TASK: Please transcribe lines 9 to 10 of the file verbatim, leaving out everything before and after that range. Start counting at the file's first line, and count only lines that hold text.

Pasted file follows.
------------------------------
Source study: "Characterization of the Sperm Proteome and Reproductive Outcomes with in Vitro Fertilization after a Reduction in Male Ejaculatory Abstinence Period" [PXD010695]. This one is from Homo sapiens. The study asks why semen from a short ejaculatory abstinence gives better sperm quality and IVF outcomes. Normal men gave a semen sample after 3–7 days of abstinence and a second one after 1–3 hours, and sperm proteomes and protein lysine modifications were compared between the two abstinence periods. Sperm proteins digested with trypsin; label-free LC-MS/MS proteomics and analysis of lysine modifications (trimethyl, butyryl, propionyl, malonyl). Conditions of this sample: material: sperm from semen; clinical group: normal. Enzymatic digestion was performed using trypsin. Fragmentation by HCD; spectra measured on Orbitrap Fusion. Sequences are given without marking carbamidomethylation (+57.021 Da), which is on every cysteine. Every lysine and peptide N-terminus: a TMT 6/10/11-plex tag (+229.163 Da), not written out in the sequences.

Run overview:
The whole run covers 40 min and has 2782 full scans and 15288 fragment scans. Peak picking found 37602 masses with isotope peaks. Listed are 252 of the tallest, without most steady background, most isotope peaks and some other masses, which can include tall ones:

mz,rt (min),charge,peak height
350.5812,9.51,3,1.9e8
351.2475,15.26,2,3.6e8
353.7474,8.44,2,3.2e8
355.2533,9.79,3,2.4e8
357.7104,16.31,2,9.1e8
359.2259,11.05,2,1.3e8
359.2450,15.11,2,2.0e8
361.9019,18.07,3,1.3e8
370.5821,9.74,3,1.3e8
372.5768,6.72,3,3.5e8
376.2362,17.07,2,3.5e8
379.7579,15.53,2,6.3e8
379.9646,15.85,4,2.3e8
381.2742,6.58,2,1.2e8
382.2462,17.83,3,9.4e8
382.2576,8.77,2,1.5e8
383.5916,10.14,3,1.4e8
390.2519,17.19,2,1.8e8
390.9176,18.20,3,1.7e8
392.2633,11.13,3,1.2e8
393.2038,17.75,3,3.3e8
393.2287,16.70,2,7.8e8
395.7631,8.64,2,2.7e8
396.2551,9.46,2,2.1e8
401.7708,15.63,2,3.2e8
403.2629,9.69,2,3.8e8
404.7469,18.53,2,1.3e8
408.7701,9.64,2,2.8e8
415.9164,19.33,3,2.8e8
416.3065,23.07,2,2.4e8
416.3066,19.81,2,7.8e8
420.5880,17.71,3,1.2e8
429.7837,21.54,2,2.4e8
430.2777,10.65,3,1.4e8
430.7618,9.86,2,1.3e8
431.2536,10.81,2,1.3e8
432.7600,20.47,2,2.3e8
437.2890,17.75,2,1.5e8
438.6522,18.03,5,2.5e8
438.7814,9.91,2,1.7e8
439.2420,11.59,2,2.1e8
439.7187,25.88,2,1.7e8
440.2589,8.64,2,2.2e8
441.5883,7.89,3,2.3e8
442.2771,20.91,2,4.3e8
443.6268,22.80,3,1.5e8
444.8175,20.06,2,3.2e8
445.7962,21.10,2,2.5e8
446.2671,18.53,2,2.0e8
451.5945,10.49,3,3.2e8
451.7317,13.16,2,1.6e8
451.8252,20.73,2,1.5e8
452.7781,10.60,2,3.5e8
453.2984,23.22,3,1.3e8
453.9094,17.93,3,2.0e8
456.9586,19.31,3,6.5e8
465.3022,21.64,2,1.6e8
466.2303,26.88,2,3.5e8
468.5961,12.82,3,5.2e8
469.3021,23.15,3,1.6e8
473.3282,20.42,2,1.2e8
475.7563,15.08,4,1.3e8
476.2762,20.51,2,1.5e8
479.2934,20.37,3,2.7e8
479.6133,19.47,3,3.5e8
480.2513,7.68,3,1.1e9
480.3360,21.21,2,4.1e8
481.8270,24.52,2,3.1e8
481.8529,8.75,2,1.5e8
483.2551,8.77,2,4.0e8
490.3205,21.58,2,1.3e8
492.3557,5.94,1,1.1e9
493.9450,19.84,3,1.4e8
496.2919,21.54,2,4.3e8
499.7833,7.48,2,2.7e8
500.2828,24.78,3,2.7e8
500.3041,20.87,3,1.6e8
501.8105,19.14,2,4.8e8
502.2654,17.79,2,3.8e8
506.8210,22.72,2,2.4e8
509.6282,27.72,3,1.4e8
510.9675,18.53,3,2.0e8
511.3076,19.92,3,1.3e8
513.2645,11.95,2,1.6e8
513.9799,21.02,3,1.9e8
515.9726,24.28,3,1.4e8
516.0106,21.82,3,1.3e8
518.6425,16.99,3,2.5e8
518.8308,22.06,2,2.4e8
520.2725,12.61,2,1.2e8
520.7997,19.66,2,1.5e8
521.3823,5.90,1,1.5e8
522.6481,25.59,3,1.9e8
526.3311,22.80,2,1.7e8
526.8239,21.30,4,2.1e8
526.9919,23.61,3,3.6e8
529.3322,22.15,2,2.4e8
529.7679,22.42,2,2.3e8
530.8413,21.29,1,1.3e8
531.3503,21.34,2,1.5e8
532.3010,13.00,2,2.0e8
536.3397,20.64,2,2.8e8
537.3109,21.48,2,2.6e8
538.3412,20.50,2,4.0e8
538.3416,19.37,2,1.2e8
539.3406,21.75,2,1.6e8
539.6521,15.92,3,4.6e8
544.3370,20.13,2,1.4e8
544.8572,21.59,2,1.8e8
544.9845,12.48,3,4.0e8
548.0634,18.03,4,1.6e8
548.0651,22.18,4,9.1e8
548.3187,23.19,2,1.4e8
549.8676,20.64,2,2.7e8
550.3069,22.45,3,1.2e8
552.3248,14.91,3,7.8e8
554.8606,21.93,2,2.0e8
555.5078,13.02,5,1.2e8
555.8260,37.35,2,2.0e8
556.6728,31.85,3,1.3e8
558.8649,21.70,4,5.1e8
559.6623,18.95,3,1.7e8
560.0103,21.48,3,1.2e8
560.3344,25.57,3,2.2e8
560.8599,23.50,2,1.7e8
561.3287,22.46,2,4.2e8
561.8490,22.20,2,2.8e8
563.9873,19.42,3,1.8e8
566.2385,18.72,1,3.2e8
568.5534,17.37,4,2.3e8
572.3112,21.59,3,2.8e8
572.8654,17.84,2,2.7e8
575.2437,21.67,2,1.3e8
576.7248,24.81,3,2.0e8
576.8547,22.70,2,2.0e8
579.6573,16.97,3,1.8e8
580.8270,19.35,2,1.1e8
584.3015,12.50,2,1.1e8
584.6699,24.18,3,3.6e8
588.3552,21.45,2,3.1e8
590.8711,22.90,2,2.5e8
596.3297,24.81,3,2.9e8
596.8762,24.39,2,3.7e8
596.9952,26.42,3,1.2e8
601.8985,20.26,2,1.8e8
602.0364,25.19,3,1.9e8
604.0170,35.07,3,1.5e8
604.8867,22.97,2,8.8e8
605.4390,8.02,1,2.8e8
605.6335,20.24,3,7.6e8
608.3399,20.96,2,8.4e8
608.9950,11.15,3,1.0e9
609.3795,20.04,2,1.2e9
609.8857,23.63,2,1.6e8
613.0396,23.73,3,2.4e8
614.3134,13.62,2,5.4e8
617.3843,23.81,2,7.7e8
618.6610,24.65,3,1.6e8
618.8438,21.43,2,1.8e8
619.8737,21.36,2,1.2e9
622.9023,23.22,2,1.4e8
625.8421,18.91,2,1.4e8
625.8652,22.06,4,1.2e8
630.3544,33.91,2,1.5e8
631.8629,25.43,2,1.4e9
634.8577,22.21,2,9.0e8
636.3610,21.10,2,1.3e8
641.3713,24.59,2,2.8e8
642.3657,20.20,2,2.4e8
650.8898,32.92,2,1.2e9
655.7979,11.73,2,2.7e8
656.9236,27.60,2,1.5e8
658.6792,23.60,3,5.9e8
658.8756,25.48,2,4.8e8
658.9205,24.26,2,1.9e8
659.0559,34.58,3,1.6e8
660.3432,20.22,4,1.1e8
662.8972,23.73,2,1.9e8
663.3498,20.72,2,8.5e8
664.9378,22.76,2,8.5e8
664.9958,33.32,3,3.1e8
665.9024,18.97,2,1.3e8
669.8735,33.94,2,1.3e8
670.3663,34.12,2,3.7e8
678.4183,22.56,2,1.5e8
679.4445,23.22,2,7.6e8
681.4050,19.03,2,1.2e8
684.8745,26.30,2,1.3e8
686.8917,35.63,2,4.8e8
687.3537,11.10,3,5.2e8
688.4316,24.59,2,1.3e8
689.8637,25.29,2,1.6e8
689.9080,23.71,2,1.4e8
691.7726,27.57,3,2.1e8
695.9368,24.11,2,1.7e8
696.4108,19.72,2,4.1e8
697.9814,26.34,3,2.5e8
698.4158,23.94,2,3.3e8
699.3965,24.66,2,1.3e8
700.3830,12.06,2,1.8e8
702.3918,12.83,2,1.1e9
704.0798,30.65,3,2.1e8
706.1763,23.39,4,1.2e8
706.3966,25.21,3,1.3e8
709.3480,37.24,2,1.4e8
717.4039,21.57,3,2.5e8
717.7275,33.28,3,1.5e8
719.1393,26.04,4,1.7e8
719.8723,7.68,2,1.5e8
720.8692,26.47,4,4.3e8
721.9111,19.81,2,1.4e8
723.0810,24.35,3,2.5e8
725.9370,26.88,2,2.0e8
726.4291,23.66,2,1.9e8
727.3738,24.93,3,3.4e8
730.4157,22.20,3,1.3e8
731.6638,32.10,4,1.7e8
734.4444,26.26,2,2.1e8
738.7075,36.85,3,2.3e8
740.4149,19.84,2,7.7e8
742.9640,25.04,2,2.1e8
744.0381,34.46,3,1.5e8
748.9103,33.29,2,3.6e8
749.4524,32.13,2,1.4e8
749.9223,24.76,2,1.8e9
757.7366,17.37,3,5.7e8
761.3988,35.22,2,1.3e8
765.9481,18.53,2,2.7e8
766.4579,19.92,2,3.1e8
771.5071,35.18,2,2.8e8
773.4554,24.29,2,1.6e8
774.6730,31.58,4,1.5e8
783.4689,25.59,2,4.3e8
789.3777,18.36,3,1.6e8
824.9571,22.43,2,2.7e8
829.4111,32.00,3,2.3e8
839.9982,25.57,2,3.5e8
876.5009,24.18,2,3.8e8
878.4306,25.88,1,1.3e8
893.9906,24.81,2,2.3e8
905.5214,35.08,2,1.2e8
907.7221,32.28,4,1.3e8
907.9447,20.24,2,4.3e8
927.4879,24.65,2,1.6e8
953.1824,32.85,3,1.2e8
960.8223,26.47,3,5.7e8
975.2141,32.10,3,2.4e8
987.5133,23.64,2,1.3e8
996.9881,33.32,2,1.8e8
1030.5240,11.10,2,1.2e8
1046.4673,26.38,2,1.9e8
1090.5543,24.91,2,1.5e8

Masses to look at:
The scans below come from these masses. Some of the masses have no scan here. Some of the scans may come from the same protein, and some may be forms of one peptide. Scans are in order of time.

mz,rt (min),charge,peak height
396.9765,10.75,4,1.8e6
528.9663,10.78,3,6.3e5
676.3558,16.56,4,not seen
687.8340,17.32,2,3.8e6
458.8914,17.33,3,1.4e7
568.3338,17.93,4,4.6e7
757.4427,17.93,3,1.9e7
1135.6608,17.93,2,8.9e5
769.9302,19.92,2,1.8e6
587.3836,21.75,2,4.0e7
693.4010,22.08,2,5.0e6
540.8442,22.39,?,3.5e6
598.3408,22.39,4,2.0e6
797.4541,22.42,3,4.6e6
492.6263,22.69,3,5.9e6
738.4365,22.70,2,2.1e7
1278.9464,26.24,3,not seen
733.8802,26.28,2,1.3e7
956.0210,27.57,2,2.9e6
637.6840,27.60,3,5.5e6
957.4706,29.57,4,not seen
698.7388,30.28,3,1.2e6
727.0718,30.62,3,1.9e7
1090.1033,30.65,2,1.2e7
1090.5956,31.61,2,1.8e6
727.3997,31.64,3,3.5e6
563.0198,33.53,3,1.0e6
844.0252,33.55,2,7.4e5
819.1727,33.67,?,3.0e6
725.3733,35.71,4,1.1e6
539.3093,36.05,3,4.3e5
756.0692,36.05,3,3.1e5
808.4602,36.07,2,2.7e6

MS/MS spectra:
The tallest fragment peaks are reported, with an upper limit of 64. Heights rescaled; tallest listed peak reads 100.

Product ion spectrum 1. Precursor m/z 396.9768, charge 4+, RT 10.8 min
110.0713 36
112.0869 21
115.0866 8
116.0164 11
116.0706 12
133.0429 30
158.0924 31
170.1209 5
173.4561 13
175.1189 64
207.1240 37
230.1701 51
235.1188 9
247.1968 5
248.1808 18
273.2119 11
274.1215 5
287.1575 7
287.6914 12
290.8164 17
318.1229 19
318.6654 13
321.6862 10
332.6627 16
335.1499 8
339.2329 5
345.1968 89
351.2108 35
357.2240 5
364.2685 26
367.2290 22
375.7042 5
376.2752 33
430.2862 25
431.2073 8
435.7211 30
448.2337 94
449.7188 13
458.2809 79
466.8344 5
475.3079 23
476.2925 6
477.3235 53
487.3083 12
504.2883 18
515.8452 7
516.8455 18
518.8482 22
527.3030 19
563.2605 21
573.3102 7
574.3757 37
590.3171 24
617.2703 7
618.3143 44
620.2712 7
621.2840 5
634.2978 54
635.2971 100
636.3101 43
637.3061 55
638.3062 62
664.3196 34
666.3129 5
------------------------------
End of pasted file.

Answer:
357.7104,16.31,2,9.1e8
359.2259,11.05,2,1.3e8